Think you've got what it takes to live on the International Space Station for months at a time?
Day-to-day life can be fun, but it's also a challenge for people who, you know, like gravity.
Fresh produce does occasionally show up on the ISS. But...
Most of the time, breakfast, lunch, dinner, snacks and even drinks look like this.
A typical meat dish: Barbecue beef brisket. Seen here: a Thanksgiving feast.
Every element of an astronaut's workday, from experiments (such as this one) to showering, are scheduled by dozens of ground crew.
Downtime is often spent gazing at the home planet via the Cupola, the station's 360-degree viewing platform. But daytime viewing requires eye protection.
Even during downtime, ISS astronauts always have reminders of their crucial work. Their sleeping pods have laptops in them, and even the space in the serene Cupola does double duty. It's also the primary control station for the station's robotic arm, Canadarm2.
Astronauts, including these two from NASA, tend to experience deteriorating vision in space, so regular eye exams are part of the routine. These two are performing the exams inside the ISS Destiny Laboratory.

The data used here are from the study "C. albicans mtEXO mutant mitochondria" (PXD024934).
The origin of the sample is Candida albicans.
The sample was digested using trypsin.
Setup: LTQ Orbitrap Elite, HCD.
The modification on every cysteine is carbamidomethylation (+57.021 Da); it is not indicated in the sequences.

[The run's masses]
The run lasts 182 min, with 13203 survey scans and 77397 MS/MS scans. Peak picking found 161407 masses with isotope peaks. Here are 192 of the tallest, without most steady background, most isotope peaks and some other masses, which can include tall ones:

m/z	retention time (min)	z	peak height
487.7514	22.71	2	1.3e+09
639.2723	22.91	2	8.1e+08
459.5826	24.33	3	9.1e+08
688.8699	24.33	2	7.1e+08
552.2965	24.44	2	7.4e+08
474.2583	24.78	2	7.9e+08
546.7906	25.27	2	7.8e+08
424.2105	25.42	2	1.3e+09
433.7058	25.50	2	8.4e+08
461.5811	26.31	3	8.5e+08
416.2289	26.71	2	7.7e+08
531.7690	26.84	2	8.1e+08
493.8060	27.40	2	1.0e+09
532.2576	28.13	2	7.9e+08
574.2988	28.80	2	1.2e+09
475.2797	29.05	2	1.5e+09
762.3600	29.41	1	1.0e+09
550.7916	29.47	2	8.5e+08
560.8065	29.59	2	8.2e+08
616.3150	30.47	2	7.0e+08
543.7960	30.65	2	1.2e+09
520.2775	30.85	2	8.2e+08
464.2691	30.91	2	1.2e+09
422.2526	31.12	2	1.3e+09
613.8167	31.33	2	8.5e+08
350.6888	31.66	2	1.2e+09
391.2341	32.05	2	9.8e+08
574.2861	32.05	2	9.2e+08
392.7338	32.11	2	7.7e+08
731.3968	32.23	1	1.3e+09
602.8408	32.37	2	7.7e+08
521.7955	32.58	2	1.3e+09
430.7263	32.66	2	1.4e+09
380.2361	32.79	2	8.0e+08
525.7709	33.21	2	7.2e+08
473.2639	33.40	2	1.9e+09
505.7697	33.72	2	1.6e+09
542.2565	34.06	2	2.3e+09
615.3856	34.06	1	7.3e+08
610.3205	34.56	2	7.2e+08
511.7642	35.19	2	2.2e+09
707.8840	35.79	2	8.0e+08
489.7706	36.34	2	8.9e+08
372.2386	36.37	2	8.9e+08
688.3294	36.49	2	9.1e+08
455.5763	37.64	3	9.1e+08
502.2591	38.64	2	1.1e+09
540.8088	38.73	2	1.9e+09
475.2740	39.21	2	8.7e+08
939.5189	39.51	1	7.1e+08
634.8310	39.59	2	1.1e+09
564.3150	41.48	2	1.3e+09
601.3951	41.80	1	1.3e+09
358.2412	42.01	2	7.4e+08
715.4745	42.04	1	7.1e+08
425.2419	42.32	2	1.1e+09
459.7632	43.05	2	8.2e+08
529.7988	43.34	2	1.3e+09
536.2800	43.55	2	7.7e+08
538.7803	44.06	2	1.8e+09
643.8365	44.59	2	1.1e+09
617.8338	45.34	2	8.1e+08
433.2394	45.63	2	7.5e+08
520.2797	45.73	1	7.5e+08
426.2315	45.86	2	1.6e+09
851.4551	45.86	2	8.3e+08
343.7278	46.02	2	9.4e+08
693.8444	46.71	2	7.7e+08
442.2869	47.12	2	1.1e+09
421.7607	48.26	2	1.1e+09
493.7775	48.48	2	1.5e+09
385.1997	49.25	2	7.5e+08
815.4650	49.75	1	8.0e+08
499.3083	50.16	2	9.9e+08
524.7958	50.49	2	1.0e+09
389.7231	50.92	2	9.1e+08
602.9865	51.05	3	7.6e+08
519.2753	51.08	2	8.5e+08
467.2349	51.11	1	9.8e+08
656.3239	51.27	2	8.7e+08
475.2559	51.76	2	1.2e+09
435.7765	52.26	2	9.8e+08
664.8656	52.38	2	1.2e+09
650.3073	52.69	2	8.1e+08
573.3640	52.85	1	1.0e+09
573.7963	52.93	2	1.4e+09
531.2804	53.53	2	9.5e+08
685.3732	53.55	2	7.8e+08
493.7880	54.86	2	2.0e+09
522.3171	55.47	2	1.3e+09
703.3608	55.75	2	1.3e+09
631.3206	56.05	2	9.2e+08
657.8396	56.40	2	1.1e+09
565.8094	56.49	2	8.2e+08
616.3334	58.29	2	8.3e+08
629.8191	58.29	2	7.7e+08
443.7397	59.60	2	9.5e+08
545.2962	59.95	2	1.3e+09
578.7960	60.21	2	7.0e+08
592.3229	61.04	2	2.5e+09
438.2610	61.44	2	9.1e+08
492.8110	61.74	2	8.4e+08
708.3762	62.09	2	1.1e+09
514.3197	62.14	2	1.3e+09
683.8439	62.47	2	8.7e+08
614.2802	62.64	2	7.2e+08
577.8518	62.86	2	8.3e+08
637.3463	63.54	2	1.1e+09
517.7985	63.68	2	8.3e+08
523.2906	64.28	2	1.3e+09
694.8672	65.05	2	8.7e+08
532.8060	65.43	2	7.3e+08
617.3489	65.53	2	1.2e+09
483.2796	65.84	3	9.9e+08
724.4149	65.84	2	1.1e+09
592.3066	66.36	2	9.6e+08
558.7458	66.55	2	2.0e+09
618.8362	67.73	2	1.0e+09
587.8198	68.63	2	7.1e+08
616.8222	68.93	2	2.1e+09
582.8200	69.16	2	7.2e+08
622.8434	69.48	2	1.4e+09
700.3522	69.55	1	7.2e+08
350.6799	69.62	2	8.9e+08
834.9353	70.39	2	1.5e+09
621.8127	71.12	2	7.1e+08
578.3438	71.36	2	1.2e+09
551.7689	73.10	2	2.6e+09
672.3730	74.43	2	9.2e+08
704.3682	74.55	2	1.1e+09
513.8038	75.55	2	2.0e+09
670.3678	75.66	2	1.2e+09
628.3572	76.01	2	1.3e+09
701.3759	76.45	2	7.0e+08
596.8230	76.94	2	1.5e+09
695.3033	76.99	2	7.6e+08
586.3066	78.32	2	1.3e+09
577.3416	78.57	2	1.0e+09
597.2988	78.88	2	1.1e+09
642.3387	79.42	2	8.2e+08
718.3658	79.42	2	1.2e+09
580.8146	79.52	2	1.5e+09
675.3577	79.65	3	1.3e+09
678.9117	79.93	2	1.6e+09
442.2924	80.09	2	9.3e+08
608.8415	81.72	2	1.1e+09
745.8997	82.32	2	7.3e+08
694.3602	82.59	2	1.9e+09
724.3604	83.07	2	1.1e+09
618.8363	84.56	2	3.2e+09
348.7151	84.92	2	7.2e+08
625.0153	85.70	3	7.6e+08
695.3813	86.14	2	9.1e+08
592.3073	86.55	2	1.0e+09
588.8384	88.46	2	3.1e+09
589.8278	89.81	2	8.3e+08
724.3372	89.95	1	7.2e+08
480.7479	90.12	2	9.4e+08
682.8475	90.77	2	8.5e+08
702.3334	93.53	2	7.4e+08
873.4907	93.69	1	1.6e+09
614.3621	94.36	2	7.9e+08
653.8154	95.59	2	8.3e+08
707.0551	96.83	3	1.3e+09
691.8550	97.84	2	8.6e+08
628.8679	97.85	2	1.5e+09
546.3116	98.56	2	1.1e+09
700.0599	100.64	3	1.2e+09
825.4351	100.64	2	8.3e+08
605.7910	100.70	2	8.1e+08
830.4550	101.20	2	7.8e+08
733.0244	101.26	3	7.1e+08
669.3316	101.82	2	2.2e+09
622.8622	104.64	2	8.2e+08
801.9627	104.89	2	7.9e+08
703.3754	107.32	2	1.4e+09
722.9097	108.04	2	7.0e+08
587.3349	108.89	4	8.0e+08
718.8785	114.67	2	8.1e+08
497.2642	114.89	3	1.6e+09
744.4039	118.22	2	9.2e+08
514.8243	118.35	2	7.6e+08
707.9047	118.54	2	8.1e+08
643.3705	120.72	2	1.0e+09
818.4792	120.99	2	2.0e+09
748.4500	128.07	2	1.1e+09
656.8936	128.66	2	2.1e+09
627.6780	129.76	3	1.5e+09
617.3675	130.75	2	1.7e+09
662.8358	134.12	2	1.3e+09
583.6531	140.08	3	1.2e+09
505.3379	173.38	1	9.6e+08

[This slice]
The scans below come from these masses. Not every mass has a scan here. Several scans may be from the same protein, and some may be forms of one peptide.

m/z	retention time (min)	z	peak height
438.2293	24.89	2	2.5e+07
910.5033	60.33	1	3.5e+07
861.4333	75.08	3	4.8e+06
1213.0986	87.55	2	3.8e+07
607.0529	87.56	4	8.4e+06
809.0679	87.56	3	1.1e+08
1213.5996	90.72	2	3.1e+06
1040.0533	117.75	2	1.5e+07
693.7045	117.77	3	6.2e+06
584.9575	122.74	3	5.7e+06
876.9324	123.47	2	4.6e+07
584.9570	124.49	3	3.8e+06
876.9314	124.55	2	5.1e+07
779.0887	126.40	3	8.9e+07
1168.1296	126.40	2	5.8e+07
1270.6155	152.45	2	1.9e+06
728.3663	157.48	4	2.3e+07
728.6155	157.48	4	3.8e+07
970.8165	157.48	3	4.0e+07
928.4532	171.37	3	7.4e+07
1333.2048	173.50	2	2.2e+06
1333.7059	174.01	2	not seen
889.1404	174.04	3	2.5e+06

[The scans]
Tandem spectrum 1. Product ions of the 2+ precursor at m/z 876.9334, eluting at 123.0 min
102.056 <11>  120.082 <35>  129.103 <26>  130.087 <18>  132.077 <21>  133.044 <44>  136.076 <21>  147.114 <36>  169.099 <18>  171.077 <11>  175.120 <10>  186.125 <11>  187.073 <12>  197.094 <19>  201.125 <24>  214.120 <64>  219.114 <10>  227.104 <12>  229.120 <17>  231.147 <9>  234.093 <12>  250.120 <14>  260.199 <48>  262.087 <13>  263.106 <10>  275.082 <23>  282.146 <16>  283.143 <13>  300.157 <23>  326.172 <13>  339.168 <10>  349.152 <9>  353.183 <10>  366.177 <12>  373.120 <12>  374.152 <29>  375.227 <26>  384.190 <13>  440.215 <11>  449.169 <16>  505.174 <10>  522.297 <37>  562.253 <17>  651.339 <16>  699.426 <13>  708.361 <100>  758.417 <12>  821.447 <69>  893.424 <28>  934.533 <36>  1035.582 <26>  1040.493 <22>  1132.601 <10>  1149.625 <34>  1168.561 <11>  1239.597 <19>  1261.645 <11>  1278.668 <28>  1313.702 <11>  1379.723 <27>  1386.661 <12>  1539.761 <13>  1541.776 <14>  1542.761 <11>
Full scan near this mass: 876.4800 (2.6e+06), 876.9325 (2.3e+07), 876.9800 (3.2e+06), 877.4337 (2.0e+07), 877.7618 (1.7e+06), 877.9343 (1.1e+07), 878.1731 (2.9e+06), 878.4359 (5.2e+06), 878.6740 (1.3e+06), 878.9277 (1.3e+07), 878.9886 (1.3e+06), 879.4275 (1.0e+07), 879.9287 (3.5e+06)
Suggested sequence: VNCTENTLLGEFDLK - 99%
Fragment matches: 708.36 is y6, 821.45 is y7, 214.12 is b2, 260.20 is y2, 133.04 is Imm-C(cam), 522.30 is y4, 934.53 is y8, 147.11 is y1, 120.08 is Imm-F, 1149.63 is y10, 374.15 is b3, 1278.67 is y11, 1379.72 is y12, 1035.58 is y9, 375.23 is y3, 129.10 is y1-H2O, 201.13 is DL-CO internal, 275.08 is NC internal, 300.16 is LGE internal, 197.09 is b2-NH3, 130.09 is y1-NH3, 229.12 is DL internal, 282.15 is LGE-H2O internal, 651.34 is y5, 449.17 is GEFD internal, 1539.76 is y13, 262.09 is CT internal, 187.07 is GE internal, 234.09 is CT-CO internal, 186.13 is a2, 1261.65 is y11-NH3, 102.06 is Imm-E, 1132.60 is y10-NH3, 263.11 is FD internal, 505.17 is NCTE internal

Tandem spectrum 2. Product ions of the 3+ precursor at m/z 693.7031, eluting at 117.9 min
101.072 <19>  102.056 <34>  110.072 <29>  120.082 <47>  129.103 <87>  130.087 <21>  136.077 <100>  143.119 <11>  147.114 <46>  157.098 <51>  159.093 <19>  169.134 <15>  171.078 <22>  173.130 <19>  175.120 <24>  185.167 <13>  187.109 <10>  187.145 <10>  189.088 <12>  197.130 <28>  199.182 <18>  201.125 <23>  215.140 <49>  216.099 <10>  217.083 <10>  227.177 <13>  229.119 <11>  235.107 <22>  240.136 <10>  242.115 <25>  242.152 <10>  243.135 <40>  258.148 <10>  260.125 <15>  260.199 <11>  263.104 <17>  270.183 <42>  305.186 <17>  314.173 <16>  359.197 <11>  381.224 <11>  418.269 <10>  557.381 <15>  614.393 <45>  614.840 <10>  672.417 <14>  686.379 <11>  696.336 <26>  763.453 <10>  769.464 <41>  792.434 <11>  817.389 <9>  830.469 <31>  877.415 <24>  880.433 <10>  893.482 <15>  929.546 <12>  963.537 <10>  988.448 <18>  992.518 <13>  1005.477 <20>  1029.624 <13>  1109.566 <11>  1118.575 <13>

Haircuts can be a challenge in zero gravity. Here, an Italian crew member holds a vacuum to suck up hair loosed by a colleague's shears.
Care for a burger?
This is what a US astronaut ate recently prior to a space walk: beef patties, cheese, tomato paste and Russian mustard on a tortilla wrap.
From the Cupola, the crew can see the Russian Soyuz craft, which has been used to bring them to and from the station.
Clothes, such as the socks worn by this ISS crew member, get dirty just like they do on Earth. But there's no laundry system on the ISS; instead, crew members eject the dirty clothes, which are incinerated in Earth's atmosphere.
ISS workers do get the occasional favorite treat, such as their preferred brand of mustard or, in one case, marshmallow fluff.
Crew members often work out twice a day at pre-designated times.
There are no showers on the ISS. Instead, as demonstrated by this astronaut, crew members take a type of sponge bath using a pre-mixed, rinse-free cleaning solution and a towel.
A hygiene station includes a hairbrush, toothbrush and other necessities...but zero gravity has a way of undoing a lot of preening.
Brushing teeth aboard the ISS can be fun, given that the both toothpaste and water...
...stick to the brush with a little coaxing.
Is an extra bit of water trying to get away? Just lean forward and drink the renegade water globule.
Here's a sign posted in the bathroom on the ISS.
Crew members in need of a toilet had better have good aim; the hole is small.
The good news: There's an array of toilet papers and wipes to choose from, including American-style soft paper and coarser, Russian-style TP.
Men and women urinate into this yellow suction tube. There are disinfectant wipes nearby in case of a miss.
Sleep pods on the ISS are on four walls of the station, because gravity isn't a factor.